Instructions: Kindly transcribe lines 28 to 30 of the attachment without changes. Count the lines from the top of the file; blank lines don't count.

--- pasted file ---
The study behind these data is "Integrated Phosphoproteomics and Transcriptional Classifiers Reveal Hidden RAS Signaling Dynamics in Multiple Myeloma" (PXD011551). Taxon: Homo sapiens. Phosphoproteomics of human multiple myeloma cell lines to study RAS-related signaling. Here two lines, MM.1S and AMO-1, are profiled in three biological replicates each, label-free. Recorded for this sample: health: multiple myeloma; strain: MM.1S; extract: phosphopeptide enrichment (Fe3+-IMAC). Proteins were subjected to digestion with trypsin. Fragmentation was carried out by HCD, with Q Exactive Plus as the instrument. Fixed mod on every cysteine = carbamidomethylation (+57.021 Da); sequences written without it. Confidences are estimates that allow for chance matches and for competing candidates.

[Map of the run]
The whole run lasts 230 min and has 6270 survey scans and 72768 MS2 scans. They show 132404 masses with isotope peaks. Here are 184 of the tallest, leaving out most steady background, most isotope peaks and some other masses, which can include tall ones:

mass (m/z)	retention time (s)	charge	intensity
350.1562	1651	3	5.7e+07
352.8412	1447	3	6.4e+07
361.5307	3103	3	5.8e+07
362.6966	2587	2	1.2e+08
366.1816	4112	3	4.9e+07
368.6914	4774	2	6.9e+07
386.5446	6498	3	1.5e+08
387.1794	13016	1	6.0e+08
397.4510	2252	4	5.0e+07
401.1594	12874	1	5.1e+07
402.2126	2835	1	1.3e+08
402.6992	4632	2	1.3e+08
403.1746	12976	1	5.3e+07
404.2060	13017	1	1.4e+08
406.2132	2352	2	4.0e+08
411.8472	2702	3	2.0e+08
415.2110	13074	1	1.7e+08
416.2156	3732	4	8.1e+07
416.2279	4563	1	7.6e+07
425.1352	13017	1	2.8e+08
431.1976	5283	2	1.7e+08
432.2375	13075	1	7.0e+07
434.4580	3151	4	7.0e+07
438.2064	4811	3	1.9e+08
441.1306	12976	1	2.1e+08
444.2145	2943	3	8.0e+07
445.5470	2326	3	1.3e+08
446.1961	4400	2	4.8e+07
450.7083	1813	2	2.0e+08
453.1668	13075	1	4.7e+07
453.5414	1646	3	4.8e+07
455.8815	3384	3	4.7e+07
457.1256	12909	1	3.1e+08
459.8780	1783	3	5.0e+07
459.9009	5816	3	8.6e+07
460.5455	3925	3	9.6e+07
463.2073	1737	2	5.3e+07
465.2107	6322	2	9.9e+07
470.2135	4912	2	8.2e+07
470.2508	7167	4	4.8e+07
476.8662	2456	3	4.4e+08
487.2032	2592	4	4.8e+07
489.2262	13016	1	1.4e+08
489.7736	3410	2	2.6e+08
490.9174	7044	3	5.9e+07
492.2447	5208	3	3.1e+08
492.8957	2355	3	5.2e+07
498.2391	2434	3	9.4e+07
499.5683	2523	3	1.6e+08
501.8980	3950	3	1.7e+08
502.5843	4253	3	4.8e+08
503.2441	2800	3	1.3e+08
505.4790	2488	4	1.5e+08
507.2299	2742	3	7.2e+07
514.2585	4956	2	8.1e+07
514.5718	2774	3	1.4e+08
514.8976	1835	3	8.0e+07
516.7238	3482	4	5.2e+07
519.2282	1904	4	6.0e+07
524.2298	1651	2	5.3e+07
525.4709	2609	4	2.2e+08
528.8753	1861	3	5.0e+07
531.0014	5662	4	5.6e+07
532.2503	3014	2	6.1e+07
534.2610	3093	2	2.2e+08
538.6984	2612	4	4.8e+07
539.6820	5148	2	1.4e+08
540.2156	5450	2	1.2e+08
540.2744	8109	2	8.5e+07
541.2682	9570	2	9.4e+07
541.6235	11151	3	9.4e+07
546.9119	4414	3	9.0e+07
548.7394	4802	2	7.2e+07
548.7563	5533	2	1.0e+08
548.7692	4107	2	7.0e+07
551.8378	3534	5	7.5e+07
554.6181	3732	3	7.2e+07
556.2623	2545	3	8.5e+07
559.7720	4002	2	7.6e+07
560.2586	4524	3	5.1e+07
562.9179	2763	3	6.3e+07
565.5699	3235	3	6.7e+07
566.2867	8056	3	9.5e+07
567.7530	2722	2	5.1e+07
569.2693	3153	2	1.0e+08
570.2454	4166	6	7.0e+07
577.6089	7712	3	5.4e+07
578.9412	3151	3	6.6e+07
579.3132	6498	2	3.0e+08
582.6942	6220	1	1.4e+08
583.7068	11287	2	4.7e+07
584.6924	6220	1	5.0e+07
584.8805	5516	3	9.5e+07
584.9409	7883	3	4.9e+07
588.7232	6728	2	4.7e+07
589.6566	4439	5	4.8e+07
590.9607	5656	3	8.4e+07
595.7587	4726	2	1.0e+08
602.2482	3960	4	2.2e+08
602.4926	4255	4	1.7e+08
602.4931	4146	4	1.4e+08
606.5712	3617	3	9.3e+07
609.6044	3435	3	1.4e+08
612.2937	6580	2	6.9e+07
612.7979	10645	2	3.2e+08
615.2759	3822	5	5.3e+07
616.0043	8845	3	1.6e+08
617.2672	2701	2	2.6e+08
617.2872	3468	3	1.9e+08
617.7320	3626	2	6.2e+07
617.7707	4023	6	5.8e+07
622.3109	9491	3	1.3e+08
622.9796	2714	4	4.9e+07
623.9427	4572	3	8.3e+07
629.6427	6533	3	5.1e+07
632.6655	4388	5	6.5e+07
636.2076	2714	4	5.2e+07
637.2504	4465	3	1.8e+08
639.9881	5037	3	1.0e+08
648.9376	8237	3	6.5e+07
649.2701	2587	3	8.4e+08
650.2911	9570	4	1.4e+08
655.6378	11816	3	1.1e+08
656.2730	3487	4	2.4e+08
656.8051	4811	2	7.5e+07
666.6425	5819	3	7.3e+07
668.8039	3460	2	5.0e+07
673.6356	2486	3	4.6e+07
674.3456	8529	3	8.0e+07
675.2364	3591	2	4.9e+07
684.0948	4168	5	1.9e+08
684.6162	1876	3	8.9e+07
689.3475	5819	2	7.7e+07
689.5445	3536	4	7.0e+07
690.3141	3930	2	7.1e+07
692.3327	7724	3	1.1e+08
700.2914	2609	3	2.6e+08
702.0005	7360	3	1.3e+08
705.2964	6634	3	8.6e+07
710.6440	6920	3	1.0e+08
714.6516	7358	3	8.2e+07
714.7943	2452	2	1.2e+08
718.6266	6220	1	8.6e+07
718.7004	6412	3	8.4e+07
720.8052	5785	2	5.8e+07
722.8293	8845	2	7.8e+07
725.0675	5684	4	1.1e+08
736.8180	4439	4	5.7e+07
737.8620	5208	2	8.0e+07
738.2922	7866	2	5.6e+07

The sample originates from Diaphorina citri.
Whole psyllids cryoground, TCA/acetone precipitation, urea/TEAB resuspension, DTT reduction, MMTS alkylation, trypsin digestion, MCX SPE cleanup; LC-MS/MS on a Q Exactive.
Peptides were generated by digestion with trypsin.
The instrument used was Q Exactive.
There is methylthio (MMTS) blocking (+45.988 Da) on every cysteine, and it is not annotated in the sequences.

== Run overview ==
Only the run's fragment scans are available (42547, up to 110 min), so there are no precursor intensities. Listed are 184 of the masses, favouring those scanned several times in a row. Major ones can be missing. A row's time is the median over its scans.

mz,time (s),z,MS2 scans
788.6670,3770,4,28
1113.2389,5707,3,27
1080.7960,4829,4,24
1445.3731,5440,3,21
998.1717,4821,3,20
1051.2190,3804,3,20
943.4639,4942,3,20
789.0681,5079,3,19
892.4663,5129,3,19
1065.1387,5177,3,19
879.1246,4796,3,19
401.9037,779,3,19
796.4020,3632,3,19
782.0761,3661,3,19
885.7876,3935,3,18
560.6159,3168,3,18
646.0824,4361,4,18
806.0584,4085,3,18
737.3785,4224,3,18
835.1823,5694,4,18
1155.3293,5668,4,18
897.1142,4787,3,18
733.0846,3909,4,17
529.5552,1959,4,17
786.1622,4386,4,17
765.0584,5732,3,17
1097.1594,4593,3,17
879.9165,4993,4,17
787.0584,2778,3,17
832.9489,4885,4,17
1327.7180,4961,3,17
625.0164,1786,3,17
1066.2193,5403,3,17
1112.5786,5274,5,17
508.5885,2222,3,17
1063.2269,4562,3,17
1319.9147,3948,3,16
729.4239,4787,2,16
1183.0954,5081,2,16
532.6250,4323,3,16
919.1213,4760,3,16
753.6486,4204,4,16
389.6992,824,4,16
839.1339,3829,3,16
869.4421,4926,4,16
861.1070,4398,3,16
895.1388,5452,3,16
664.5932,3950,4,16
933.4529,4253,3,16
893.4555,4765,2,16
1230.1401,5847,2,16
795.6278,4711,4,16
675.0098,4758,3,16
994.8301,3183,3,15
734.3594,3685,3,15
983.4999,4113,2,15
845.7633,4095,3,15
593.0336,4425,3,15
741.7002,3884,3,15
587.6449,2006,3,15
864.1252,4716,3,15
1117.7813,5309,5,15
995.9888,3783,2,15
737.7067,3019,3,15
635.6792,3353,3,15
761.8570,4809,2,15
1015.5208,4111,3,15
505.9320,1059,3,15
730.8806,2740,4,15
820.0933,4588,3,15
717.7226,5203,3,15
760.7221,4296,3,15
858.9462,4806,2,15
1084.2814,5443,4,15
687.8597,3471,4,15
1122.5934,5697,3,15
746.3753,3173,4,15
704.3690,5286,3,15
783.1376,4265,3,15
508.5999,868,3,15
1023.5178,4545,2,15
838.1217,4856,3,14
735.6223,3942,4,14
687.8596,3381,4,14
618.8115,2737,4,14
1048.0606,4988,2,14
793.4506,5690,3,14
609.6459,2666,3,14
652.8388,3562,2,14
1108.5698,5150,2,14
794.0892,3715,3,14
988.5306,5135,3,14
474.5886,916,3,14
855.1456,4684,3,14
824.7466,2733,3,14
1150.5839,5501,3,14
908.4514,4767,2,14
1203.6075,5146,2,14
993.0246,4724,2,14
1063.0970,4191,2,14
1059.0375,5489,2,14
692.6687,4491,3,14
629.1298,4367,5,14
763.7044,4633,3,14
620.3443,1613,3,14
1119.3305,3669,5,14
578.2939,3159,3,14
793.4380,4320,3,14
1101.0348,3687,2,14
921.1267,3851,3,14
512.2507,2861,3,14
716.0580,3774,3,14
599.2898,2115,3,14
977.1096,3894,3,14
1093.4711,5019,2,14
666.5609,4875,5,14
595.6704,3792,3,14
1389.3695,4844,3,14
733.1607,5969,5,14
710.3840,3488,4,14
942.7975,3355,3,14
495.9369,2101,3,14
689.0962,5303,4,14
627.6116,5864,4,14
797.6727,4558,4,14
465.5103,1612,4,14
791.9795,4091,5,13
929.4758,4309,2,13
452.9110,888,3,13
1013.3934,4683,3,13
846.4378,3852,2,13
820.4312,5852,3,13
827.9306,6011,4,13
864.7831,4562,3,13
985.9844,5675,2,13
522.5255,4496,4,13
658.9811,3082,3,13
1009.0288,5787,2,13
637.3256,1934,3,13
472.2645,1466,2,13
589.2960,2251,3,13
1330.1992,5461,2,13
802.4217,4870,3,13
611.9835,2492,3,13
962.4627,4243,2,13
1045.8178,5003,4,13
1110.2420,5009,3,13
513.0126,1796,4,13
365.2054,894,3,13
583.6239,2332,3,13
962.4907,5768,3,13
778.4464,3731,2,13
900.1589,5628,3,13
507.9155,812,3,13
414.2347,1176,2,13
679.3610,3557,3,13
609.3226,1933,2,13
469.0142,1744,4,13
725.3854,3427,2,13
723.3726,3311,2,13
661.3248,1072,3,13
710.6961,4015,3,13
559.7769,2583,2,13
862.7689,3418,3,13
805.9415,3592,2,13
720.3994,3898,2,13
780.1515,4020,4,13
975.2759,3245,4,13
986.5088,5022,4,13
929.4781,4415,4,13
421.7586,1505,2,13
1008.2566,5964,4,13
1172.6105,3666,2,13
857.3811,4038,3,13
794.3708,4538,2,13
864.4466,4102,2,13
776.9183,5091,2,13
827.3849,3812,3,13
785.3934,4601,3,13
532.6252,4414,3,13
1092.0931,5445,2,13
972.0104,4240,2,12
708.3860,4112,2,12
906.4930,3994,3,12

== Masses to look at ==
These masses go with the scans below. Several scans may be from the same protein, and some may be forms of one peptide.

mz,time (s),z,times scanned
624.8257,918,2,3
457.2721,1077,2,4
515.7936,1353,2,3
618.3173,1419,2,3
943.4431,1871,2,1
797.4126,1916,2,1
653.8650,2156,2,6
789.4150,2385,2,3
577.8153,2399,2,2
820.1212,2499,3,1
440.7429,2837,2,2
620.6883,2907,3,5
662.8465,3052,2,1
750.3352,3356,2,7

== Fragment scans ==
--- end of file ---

438.2064	4811	3	1.9e+08
441.1306	12976	1	2.1e+08
444.2145	2943	3	8.0e+07